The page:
With most cycling events being cancelled due to the pandemic, cyclists and runners have come up with an interesting concept – Everesting.
Everesting is an activity where one repeatedly rides a bicycle (or runs) up and down a hill till the total distance covered is equivalent to the height of Mt Everest (8848 mts).
Recently, cyclist Gokul Krishna of Hyderabad rode 434 kilometres (translating to 10,124 metres in terms of height) and became the first Indian to cross the 10,000-metre mark. His partner Chitti Babu completed 9,000 metres. The duo took an impressive 27 hrs and 33min for their respective record-breaking feats – from 3 PM on October 2 to 6:30 PM on October 3.
“After a recce of several hills, we finally decided to ride the BNR Hills at Raidurgam in Hyderabad,” explains Gokul.
Everesting is a test of will, courage and discipline, he said, adding that the gratification of accomplishing the feat is indescribable.
“Being a fitness enthusiast and cyclist, I have been preparing for the ride since August. I practised riding on my trainer (a stand on which the cycle can be fixed) for around four hours a day on an average, apart from riding up and down a hill once a week,” shared the 42-year-old. Revealing the reason for choosing October 2 as D-Day, he said, “One of my friends had mentioned that I should ride in the night to avoid the heat. I checked the moon calendar and found that October 2 early morning was a full moon. It sounded like a good omen as the date was perfect, being a Friday, a public holiday, and a full moon day.”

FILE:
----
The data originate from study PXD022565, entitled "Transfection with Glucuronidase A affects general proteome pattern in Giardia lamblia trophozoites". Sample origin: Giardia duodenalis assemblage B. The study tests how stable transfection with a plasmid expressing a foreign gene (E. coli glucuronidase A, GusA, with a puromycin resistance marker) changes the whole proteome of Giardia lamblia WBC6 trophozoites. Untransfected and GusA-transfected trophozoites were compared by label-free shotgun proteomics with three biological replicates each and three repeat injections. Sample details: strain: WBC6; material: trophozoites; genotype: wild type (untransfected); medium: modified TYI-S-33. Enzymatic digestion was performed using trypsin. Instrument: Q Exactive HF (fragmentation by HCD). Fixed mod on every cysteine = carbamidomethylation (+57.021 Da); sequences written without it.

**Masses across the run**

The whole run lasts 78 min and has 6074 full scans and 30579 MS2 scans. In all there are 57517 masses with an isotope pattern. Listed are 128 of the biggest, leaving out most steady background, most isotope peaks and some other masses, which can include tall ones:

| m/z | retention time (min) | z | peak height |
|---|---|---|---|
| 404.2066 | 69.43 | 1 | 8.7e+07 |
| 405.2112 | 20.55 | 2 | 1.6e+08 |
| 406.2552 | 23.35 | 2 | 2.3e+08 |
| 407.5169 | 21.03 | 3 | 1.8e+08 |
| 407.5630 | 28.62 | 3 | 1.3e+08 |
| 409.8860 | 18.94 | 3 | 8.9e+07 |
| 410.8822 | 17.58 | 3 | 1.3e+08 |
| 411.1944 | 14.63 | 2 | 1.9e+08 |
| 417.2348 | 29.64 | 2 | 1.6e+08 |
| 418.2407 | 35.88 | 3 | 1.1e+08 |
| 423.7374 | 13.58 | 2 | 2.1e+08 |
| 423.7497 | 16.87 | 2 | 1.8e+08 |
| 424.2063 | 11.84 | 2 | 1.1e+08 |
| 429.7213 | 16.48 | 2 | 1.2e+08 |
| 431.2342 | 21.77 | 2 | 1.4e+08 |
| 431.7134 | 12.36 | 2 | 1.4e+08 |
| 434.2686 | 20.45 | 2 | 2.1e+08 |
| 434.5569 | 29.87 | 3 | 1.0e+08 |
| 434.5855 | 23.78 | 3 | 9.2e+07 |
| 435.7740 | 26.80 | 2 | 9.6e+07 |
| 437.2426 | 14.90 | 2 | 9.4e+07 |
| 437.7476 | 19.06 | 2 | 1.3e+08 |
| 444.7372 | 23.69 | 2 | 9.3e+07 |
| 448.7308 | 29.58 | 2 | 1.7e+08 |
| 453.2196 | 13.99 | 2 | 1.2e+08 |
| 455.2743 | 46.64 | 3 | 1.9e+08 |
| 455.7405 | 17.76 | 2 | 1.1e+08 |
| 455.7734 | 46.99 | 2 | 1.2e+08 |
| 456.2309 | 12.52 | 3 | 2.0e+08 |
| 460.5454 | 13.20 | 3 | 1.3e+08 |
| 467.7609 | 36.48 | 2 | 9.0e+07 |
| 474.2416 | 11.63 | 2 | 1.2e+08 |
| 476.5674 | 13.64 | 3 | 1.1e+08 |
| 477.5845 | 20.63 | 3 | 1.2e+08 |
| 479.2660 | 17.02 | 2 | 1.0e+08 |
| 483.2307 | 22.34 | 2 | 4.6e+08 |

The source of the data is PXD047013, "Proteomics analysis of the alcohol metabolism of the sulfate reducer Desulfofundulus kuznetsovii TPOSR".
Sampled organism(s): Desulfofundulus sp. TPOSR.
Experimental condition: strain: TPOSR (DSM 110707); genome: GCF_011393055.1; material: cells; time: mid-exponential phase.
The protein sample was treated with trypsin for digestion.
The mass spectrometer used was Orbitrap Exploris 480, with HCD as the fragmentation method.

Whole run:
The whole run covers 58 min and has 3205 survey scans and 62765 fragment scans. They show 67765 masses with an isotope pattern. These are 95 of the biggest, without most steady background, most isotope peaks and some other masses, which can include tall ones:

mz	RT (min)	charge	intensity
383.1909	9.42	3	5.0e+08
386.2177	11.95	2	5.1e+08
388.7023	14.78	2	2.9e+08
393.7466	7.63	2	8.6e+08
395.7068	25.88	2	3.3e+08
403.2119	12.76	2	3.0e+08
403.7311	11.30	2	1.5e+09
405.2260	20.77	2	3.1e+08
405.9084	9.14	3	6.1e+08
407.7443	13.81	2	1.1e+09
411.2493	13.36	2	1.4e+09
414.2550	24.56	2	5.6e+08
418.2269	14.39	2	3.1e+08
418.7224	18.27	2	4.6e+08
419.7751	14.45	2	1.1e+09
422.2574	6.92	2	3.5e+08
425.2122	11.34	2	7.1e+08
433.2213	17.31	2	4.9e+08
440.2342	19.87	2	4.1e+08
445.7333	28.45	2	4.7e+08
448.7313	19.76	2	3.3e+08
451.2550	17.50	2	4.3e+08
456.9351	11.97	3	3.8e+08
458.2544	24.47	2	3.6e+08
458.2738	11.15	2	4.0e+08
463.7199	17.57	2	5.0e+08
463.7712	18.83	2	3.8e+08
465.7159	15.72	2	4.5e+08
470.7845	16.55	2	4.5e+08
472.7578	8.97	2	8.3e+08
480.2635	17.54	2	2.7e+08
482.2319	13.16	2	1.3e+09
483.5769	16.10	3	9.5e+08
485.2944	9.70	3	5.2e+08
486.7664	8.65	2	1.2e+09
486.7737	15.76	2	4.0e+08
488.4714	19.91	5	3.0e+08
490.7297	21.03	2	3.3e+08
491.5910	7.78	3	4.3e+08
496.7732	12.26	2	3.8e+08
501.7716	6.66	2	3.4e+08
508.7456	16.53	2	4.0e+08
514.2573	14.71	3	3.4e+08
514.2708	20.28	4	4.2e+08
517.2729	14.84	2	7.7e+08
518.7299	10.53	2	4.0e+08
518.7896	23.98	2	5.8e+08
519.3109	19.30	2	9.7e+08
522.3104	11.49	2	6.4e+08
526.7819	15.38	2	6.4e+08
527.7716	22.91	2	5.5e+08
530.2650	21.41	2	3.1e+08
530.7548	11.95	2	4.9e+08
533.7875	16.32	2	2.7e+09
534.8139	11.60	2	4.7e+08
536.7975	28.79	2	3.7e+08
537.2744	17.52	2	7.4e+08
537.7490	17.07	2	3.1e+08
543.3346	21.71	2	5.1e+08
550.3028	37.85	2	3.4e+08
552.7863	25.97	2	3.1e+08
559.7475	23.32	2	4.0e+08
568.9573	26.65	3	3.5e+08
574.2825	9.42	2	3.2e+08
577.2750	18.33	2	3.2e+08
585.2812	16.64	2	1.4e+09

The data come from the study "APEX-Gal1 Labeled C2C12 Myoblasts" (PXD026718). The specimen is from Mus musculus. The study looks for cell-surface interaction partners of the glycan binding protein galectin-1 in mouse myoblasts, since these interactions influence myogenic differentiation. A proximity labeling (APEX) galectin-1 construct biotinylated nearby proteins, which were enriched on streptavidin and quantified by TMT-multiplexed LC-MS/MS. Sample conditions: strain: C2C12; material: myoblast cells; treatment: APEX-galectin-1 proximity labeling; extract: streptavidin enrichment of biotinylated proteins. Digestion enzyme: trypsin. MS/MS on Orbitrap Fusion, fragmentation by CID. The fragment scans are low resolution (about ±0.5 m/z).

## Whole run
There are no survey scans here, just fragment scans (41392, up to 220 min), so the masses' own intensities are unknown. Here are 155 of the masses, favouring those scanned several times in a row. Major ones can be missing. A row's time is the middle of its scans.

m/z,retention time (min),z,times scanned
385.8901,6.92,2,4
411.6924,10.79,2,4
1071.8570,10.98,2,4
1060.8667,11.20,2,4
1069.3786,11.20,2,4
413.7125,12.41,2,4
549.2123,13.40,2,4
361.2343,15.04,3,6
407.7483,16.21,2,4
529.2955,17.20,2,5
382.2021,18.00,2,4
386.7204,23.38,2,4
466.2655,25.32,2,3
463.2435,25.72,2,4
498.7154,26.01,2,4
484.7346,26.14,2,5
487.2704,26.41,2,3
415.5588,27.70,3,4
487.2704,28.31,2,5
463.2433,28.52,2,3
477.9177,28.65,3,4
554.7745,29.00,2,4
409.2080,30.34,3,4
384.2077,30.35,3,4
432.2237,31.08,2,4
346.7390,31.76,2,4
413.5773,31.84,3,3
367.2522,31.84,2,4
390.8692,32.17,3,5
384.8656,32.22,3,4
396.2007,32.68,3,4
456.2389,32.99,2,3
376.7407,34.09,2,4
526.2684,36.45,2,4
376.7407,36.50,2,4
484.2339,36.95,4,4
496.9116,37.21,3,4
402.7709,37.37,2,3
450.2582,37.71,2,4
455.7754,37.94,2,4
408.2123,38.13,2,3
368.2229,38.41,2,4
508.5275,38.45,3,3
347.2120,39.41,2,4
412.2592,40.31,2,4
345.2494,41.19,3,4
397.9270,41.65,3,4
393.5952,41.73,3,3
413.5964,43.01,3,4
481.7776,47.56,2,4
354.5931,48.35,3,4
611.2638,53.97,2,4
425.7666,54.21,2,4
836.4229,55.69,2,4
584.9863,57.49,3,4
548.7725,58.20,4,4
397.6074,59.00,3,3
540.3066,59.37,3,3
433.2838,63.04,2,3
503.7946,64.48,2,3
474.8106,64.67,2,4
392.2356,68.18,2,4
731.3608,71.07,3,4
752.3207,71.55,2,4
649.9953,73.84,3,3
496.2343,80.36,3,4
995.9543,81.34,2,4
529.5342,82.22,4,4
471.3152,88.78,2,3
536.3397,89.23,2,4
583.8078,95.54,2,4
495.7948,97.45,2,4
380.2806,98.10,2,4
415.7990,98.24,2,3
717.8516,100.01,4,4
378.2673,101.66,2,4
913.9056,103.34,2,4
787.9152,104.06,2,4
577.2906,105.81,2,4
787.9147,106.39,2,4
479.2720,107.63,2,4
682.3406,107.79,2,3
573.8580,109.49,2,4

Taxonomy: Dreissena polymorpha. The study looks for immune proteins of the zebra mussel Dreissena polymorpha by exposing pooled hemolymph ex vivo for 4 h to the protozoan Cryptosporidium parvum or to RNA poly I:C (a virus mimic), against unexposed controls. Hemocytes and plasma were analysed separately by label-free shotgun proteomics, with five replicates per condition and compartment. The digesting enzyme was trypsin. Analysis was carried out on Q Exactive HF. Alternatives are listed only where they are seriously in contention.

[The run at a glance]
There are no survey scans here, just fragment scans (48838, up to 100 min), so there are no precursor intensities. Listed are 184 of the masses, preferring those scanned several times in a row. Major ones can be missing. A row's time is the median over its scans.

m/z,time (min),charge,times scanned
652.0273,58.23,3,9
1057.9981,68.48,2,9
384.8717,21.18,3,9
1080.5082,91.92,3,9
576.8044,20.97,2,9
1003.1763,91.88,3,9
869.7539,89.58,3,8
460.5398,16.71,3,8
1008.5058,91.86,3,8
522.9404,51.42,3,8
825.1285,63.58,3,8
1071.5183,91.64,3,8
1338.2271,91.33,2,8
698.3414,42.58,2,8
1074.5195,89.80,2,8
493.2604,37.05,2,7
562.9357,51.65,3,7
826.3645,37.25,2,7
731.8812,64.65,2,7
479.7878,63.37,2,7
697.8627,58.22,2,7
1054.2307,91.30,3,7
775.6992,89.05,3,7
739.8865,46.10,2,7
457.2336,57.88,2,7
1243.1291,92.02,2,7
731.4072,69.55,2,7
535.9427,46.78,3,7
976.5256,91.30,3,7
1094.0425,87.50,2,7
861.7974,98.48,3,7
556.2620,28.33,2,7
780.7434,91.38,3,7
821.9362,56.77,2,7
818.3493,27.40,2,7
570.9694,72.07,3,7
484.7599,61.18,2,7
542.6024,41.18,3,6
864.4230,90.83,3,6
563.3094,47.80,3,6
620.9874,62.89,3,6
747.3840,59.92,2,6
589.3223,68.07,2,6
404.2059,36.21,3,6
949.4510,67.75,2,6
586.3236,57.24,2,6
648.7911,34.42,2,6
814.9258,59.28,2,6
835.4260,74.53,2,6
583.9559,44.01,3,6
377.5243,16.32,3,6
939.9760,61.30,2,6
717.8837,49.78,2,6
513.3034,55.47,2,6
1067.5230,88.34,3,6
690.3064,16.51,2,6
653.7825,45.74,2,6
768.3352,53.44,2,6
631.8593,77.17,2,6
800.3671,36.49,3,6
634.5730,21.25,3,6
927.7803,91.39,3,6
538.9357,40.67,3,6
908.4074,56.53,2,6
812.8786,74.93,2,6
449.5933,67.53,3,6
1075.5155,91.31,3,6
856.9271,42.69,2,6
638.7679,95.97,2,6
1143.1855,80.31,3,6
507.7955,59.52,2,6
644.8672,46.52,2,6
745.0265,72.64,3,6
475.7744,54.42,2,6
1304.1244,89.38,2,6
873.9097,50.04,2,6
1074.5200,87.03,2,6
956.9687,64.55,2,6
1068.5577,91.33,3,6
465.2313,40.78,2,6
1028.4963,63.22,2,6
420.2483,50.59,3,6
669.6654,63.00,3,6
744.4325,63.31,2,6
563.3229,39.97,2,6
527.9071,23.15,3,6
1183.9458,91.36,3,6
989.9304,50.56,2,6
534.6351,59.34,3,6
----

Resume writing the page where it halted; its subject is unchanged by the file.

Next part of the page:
Talking about the many challenges they faced, Gokul said, “It was certainly hot, so we were drained and suffered from fatigue.” He explained that he did a bit of stretching and massaging during the breaks and that he ate something every four hours. “I had roti and rice, apart from electrolytes and energy drinks to stay hydrated. Everesting is a big mental and physical challenge but we have realised that with proper planning and training anything can be achieved,” he stressed.
Chitti Babu, who participated in the ride without much practice, shared that it was his self-belief that saw him through. “I had the confidence that I could complete the ride; so I instantly joined Gokul when I heard the idea,” he said, adding that the best aspect of the ride was that they set their own pace.
“We started the ride together, but we soon realised that we were upsetting each other’s rhythm by trying to cycle in tandem. So we decided to ride at our own pace. There were a few supporters who rode alongside to encourage us in the pursuit of our goal,” explained the 35-year-old.
Chitti Babu, a senior cycle technician, says the feat made him believe that nothing is impossible. “All you need is self -confidence,” he asserted, adding that the achievement has encouraged him to aim for higher honours in cycling.